When an enlisted man or woman is given an order, he or she is expected to abide by it. There are any number of reasons why orders are given and a surprising number of reasons why an enlisted individual might defy any given order. It is important to understand that failure to follow orders could result in significant consequences under military law. Most enlisted individuals understand this, but it can sometimes be difficult to follow orders that are not specific and precise in nature.
For example, The Washington Times recently reported that the Pentagon Force Protection Agency has sent a warning to members of the U.S. military. This warning indicates that due to the fact that terrorists affiliated with ISIL wish to attack Pentagon workers, workers must alter their routines and otherwise work to mask their identities. For some, this kind of warning may be interpreted as an order.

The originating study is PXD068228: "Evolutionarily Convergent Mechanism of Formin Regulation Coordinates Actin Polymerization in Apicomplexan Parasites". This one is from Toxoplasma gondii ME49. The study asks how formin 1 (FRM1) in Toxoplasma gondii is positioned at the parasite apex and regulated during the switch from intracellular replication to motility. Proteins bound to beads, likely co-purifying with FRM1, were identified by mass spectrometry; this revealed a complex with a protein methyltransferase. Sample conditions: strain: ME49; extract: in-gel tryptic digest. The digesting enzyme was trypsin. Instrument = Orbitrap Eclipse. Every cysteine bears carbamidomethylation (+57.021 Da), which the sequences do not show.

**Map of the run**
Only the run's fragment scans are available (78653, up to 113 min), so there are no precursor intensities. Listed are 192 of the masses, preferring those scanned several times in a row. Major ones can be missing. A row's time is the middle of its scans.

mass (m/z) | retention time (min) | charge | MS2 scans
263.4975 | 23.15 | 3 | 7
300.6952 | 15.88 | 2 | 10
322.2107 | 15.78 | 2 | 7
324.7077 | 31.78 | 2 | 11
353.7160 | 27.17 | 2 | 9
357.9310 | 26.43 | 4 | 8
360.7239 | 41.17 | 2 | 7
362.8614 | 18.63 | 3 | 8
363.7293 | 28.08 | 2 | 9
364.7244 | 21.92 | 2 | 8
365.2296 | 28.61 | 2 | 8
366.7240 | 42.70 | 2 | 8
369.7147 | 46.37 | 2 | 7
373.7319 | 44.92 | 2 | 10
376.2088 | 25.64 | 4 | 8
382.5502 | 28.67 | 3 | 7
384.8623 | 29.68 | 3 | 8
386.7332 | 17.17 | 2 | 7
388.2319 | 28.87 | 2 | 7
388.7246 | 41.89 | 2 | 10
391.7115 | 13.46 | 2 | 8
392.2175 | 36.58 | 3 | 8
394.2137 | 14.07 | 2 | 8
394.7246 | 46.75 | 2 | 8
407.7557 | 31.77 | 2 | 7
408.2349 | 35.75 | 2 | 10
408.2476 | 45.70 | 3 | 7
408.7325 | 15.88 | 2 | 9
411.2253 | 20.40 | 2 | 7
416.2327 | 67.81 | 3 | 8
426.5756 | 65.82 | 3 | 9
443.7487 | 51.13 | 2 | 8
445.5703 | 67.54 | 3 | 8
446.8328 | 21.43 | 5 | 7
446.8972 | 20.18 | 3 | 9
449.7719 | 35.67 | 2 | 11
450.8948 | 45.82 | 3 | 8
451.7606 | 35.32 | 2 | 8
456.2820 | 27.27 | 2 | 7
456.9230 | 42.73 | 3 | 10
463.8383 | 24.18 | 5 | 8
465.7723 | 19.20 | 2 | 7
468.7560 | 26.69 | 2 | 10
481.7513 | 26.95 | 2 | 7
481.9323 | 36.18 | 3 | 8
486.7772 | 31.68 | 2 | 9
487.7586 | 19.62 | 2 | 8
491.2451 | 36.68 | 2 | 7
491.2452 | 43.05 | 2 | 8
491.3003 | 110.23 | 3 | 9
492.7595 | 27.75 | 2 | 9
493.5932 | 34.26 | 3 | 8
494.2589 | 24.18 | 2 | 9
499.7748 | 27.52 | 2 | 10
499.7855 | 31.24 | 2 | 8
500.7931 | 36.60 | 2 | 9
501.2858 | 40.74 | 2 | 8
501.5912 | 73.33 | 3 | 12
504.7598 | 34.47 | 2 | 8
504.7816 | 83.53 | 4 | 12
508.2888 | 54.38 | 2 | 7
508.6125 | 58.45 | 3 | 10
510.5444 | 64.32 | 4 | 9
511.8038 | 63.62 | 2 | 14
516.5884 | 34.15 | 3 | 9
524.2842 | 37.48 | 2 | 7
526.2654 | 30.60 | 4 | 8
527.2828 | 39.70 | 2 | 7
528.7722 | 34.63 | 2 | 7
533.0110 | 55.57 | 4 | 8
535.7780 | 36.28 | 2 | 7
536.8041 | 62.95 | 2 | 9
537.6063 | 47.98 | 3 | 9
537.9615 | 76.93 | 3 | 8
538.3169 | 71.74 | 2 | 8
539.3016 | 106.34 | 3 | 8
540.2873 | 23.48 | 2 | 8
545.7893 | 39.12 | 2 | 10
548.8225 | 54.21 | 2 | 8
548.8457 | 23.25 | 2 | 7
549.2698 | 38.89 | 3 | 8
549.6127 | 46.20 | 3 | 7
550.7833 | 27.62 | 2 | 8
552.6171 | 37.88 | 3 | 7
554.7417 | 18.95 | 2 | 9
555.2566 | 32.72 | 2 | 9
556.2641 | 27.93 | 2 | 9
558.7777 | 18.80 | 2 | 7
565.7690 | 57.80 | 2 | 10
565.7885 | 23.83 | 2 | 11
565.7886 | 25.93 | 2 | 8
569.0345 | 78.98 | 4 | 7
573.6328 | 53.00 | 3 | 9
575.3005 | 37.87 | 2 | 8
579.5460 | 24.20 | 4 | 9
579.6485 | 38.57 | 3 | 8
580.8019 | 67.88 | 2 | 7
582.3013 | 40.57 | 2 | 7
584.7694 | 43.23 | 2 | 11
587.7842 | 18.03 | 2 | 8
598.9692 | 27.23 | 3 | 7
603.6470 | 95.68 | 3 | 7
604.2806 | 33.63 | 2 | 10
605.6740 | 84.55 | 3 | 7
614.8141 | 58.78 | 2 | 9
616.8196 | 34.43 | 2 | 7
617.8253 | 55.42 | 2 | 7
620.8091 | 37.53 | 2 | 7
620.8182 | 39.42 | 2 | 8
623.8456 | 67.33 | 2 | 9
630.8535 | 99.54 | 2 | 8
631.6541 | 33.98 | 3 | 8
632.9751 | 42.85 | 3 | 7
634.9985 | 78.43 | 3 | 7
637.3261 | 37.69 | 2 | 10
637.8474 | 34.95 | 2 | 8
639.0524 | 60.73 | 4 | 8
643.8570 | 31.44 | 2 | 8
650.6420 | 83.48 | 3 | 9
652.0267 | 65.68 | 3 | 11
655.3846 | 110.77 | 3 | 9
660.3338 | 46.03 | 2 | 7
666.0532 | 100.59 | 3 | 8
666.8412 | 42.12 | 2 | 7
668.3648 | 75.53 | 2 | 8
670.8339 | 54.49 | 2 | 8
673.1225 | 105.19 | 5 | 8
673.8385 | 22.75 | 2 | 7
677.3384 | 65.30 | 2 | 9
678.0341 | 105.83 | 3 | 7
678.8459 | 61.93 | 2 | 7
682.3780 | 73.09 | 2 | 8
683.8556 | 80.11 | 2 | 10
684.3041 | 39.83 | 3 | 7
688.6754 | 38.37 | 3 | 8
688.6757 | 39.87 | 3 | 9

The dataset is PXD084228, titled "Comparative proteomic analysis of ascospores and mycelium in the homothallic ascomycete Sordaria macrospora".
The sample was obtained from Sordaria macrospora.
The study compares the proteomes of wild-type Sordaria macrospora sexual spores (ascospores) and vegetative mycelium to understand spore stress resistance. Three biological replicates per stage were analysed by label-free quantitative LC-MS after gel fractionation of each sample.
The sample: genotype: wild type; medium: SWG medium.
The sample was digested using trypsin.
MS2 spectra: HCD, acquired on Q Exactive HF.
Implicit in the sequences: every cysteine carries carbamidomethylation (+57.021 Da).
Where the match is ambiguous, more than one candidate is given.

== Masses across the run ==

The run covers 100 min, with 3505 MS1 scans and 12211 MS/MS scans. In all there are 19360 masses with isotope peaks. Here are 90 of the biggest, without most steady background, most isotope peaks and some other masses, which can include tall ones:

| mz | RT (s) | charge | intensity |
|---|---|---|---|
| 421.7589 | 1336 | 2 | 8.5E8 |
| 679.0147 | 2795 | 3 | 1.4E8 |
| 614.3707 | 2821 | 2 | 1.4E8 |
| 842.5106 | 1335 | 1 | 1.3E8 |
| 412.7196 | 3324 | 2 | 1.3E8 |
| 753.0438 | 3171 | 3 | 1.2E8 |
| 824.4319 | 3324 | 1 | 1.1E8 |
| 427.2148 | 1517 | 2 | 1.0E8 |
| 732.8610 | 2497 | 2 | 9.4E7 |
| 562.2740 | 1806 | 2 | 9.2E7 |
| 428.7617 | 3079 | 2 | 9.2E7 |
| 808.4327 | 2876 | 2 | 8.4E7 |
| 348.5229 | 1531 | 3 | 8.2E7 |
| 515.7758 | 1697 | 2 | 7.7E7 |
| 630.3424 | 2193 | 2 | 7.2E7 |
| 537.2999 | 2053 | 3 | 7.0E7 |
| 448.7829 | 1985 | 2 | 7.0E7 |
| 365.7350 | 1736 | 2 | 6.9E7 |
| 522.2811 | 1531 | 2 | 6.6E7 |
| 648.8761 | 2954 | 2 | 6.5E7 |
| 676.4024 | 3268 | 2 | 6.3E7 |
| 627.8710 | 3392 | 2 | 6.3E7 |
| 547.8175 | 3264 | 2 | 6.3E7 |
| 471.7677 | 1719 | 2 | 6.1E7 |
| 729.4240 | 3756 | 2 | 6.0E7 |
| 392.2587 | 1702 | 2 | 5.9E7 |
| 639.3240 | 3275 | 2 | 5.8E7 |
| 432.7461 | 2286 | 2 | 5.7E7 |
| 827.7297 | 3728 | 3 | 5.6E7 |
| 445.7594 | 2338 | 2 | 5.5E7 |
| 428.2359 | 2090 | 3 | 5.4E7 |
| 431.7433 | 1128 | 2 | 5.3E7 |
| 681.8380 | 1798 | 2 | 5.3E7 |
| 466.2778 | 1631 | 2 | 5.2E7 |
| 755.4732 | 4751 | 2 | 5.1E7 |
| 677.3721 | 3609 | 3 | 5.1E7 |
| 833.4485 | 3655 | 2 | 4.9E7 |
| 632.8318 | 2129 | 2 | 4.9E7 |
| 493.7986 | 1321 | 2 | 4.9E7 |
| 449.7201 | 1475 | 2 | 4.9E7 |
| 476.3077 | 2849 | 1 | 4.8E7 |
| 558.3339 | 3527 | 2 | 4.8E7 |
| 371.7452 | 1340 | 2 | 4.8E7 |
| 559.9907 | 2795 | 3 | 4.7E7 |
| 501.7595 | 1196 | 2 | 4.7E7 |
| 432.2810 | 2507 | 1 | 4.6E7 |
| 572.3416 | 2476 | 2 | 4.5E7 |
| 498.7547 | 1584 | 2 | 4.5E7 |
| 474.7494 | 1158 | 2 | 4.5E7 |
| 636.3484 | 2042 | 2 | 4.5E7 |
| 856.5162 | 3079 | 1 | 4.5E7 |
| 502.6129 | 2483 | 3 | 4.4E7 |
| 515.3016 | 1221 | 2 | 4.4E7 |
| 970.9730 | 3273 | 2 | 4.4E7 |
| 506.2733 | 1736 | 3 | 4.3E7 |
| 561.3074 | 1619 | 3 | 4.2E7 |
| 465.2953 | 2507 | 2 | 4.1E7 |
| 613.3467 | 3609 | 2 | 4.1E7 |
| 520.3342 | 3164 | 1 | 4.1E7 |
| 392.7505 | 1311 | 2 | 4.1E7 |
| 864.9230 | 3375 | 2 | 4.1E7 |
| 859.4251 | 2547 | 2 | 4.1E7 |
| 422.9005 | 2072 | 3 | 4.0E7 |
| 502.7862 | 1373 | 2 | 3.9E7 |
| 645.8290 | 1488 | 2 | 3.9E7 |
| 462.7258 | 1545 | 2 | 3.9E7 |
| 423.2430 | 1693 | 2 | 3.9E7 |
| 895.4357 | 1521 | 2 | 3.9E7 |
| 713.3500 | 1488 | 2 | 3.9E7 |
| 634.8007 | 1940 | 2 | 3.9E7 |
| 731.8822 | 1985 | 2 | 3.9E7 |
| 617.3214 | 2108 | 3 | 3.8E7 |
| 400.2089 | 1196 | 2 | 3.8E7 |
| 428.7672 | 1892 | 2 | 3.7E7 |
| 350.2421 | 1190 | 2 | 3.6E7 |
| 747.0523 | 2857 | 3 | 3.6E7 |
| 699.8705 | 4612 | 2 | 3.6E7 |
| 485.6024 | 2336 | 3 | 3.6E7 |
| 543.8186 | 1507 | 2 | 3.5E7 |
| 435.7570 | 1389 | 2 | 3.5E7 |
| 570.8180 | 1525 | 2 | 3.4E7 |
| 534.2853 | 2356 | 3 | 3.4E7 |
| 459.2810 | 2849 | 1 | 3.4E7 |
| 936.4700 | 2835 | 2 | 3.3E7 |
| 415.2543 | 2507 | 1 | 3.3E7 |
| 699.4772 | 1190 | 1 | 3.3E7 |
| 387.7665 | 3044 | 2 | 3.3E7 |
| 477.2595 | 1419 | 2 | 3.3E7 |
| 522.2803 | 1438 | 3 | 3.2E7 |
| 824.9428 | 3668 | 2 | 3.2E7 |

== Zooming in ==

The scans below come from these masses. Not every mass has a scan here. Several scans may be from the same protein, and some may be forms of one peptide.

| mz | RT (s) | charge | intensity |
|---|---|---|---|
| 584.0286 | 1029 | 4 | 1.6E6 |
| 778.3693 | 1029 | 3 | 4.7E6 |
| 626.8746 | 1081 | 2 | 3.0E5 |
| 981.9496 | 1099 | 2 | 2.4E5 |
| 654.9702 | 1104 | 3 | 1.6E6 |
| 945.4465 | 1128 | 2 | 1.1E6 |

The agency’s warning specifically states that, “Recent threats, revealed through various intelligence and law enforcement sources, indicate that terrorists, directed or inspired by the Islamic States of Iraq and the Levant (ISIL), view members of U.S. military members (SIC) and law enforcement officers as legitimate targets for attacks.” The warning then goes on to list numerous ways that military members can work to guard their identities and alter their routines.
If you are bound to follow orders and are unclear about whether or not any given communication is indeed an order, seek clarification when possible. Failure to do so could lead you to unintentionally defy orders and to be compelled to deal with the consequences of such action.
Source: Washington Times, “U.S. military ordered to hide identities, change routines to avoid terrorist attacks,” Rowan Scarborough, Oct. 29, 2014